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City’s first health and safety conference focuses on mental health (2 photos)

Mental Health in the workplace was one of the main talking points during the inaugural Health and Safety Conference hosted by Workplace Safety North and Public Services Health and Safety Association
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THUNDER BAY - There are numerous reasons why an individual may be forced to miss work, from injuries to sickness, but one reason that is often overlooked should be embraced in order to recognize that it exists.

“If you stuffer from a fall, you can’t go back to work for a while, mental health is one of the leading causes of lost money in the workplace because people try to function when their mental health isn’t well,” said mental health advocate and motivational speaker, Big Daddy Tazz. “When you do that while operating heavy machinery somebody’s life is in danger.”

Mental health in the workplace was one of the key topics discussed during the inaugural Thunder Bay Health and Safety Conference hosted by Workplace Safety North and Public Services Health and Safety Association.

The two day conference opened on Wednesday at the Valhalla Inn and features several breakout sessions about how to create safer work environments and safer communities.

“We really want folks, when they are coming to an event like this, to keep the safety of their employees at the forefront and thinking about the whole perspective,” said Chris Serratore, director of prevention services with Workplace Safety North. “Your employees are your most important resources.”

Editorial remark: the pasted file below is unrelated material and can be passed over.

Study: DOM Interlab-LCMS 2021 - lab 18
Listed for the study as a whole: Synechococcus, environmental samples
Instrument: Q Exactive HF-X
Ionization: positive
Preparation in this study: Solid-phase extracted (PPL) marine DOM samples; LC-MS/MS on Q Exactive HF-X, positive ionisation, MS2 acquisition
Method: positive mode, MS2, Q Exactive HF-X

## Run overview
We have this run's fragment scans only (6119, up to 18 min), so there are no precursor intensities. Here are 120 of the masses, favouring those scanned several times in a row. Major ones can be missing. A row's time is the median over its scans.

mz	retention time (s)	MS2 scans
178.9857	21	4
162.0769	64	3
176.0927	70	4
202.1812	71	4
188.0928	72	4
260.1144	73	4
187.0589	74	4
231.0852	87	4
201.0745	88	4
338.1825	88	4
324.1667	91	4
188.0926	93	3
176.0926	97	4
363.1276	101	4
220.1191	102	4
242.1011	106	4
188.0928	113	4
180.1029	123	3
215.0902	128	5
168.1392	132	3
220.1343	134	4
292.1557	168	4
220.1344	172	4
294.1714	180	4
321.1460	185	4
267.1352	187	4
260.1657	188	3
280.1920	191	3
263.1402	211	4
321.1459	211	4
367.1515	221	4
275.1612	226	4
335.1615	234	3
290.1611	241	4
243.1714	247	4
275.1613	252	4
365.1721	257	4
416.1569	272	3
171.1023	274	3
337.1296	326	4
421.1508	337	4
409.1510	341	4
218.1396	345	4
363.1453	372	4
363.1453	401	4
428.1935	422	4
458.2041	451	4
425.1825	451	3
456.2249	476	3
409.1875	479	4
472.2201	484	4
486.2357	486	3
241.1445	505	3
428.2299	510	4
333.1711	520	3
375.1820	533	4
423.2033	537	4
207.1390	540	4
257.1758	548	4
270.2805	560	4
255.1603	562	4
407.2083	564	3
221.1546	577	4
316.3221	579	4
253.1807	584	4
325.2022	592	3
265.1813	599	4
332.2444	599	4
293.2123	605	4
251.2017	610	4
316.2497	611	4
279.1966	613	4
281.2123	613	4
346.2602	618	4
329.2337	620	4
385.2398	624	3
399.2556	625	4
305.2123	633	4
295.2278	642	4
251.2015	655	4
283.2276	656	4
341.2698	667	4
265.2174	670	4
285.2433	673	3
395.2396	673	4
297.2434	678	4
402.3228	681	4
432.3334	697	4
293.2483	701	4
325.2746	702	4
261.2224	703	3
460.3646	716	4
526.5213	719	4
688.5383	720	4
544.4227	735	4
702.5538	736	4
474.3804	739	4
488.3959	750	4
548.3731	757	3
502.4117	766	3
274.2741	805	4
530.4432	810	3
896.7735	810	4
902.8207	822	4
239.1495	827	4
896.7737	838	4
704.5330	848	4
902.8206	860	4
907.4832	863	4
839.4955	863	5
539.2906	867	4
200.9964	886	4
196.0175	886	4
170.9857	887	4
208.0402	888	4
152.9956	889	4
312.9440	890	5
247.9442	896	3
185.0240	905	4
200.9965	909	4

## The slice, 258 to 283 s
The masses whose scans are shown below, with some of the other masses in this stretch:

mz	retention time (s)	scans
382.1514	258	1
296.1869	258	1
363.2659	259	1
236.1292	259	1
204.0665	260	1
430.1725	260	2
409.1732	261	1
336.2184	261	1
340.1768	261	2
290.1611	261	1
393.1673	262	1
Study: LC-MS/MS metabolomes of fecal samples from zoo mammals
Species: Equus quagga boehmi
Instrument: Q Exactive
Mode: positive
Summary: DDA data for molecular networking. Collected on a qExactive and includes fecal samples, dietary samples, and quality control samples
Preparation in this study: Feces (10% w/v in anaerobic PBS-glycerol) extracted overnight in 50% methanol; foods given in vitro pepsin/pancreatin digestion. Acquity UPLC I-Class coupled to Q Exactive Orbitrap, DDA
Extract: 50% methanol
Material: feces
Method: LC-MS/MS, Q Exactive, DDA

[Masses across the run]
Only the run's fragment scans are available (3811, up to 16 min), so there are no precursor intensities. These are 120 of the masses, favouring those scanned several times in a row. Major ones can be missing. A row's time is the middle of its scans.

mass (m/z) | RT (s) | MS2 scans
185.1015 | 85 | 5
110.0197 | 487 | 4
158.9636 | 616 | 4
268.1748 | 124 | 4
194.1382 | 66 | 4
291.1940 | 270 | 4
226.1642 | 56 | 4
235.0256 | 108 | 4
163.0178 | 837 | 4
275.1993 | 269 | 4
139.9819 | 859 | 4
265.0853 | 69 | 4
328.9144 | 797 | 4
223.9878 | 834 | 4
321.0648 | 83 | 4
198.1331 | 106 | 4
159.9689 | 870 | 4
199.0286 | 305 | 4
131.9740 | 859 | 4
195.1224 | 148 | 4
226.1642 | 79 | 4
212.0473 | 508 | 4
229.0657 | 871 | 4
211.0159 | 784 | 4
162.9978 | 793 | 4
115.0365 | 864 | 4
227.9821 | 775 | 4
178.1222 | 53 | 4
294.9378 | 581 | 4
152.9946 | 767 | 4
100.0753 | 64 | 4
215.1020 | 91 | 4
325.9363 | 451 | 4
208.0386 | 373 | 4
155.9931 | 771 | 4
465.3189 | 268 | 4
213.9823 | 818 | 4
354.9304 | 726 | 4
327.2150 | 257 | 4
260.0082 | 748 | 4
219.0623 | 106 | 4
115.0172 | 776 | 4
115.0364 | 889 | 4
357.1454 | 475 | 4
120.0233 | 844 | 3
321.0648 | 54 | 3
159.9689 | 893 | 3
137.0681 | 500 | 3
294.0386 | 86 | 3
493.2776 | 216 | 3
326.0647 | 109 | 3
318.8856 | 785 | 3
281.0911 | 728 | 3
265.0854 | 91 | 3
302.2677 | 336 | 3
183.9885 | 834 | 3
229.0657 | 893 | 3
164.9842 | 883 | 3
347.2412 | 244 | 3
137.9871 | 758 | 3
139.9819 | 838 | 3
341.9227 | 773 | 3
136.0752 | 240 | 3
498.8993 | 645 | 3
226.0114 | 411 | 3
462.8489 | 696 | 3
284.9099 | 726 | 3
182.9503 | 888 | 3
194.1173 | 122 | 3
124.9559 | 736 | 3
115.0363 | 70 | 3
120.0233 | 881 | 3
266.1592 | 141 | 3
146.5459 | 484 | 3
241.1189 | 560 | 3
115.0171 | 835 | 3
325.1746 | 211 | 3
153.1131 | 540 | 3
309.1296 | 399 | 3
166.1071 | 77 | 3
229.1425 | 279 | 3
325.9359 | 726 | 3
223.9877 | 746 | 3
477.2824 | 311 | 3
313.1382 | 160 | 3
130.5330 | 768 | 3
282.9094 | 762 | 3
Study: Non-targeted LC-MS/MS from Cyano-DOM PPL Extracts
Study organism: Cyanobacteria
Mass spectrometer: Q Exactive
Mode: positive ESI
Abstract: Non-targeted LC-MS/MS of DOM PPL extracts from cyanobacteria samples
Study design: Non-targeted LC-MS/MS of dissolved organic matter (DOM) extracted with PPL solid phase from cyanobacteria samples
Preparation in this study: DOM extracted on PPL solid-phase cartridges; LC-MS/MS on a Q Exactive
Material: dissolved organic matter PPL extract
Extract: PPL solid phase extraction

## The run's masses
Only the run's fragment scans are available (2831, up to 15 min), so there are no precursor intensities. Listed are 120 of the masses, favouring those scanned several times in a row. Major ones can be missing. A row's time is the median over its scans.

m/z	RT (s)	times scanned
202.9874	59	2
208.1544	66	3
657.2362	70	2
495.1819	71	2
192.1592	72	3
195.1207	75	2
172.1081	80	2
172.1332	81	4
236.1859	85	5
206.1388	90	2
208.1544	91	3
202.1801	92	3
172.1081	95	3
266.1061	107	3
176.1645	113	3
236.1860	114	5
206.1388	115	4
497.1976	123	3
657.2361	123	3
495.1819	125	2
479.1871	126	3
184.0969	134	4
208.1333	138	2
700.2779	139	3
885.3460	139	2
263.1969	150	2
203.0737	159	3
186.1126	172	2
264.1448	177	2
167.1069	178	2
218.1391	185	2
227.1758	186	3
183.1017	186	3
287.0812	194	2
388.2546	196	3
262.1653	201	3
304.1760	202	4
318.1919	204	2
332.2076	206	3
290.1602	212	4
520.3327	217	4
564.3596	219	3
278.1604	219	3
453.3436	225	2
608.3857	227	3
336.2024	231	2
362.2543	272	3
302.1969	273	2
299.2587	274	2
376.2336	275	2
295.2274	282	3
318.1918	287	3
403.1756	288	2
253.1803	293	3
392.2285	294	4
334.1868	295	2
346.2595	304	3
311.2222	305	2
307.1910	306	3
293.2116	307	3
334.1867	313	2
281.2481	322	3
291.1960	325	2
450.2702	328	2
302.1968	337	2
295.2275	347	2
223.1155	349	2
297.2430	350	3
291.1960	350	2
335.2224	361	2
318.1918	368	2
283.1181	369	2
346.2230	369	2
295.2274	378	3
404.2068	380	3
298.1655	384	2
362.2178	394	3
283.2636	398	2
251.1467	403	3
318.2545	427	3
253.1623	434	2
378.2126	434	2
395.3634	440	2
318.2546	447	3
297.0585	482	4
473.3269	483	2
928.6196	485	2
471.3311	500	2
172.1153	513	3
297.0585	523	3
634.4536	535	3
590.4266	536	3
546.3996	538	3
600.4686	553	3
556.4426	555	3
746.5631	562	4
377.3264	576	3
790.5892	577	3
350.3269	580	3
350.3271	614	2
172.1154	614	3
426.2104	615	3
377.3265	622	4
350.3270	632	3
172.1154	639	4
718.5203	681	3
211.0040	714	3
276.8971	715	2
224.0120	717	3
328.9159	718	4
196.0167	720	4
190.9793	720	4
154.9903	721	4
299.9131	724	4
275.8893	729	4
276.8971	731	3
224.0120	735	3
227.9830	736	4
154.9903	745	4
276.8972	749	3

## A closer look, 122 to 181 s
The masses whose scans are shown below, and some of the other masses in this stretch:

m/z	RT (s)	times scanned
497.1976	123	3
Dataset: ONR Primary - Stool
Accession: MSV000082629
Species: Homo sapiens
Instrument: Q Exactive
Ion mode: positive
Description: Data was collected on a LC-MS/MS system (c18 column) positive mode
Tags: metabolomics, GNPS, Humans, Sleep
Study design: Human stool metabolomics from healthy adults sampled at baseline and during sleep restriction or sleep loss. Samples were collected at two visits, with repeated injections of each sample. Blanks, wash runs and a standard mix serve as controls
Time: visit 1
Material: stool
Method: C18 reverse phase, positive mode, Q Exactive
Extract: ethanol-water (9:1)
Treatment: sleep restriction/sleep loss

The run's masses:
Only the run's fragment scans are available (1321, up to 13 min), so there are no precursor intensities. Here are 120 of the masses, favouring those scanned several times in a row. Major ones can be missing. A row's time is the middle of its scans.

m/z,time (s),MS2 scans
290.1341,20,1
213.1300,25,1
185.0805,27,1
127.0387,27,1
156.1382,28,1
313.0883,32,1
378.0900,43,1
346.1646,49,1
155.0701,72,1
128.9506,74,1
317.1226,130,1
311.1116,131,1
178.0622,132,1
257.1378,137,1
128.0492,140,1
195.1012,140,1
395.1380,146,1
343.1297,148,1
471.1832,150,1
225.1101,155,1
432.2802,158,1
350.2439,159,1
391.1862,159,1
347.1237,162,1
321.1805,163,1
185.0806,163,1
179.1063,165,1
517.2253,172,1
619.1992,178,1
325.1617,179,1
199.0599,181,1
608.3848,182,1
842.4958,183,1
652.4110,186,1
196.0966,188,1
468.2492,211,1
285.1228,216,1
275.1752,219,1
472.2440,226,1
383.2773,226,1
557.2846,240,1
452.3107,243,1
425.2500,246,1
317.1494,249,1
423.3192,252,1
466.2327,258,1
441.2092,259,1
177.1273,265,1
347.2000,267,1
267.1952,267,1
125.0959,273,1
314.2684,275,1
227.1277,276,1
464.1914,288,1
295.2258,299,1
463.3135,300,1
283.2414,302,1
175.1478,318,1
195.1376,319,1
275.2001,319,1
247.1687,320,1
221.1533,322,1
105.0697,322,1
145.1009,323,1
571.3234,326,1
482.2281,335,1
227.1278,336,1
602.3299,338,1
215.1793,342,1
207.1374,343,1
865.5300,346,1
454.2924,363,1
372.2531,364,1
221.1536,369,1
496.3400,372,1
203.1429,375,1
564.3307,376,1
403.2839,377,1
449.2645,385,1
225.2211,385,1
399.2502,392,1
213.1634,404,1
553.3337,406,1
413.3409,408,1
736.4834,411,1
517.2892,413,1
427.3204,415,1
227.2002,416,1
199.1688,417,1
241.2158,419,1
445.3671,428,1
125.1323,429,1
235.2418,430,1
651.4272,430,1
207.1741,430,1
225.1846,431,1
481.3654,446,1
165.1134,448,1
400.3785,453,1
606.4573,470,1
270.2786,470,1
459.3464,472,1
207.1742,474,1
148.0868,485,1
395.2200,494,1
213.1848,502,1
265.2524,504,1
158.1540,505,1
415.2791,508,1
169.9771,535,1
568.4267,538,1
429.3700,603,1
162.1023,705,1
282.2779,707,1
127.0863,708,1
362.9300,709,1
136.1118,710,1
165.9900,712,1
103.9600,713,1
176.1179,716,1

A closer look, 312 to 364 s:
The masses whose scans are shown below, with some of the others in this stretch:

Serratore said he was expecting more than 150 people to attend the conference from a wide cross section of employers from Thunder Bay and across the region.

The conference comes just days after the International Day of Mourning to honour those who have been injured or killed in workplace accidents.

In 2017, more than 950 people were killed on the job in Canada. Serratore said when looking backward, there are fewer workplace related fatalities and less time lost due to injuries.

“We are moving the bar a little bit, but we still have a lot of work to do,” he said. “The way to get there is to make sure people continue to receive that kind of messaging in the workplace, they support their workforce, make sure they are providing that education for them, and accepting that if people have something to say, if they have an opinion, they are listening to it, because it really has to be worker driven to improve things.”

Serratore also sees mental health as an emerging issue in the workplace and he believes things have improved in terms of services offered to employees.

“There is a progression now and employers are willing to have those conversations and to have that environment within their workplaces, but there is still work to be done,” he said. “It’s to make sure we keep reinforcing those messages and keep it at the forefront so gradually it will become more and more easy for people to have those conversations.”

Big Daddy Tazz provided the keynote address to kick off the conference and his talk focused on ending the stigma attached to mental health to allow people to seek out the help they need.

And that starts with having those conversations in the workplace, Tazz added, because the line between offering someone help and invaded their privacy isn’t as thick as many people believe it to be.

“The problem with the world today is we try to draw such a thick line between being a nosy nelly and caring,” he said. “That line should be very thin. It’s way better to lose a friendship than lose a friend, so even if a friend gets upset with you for prying, but if it saves their life or helps them through their time, then it’s well worth it.”



Doug Diaczuk

About the Author: Doug Diaczuk

Doug Diaczuk is a reporter and award-winning author from Thunder Bay. He has a master’s degree in English from Lakehead University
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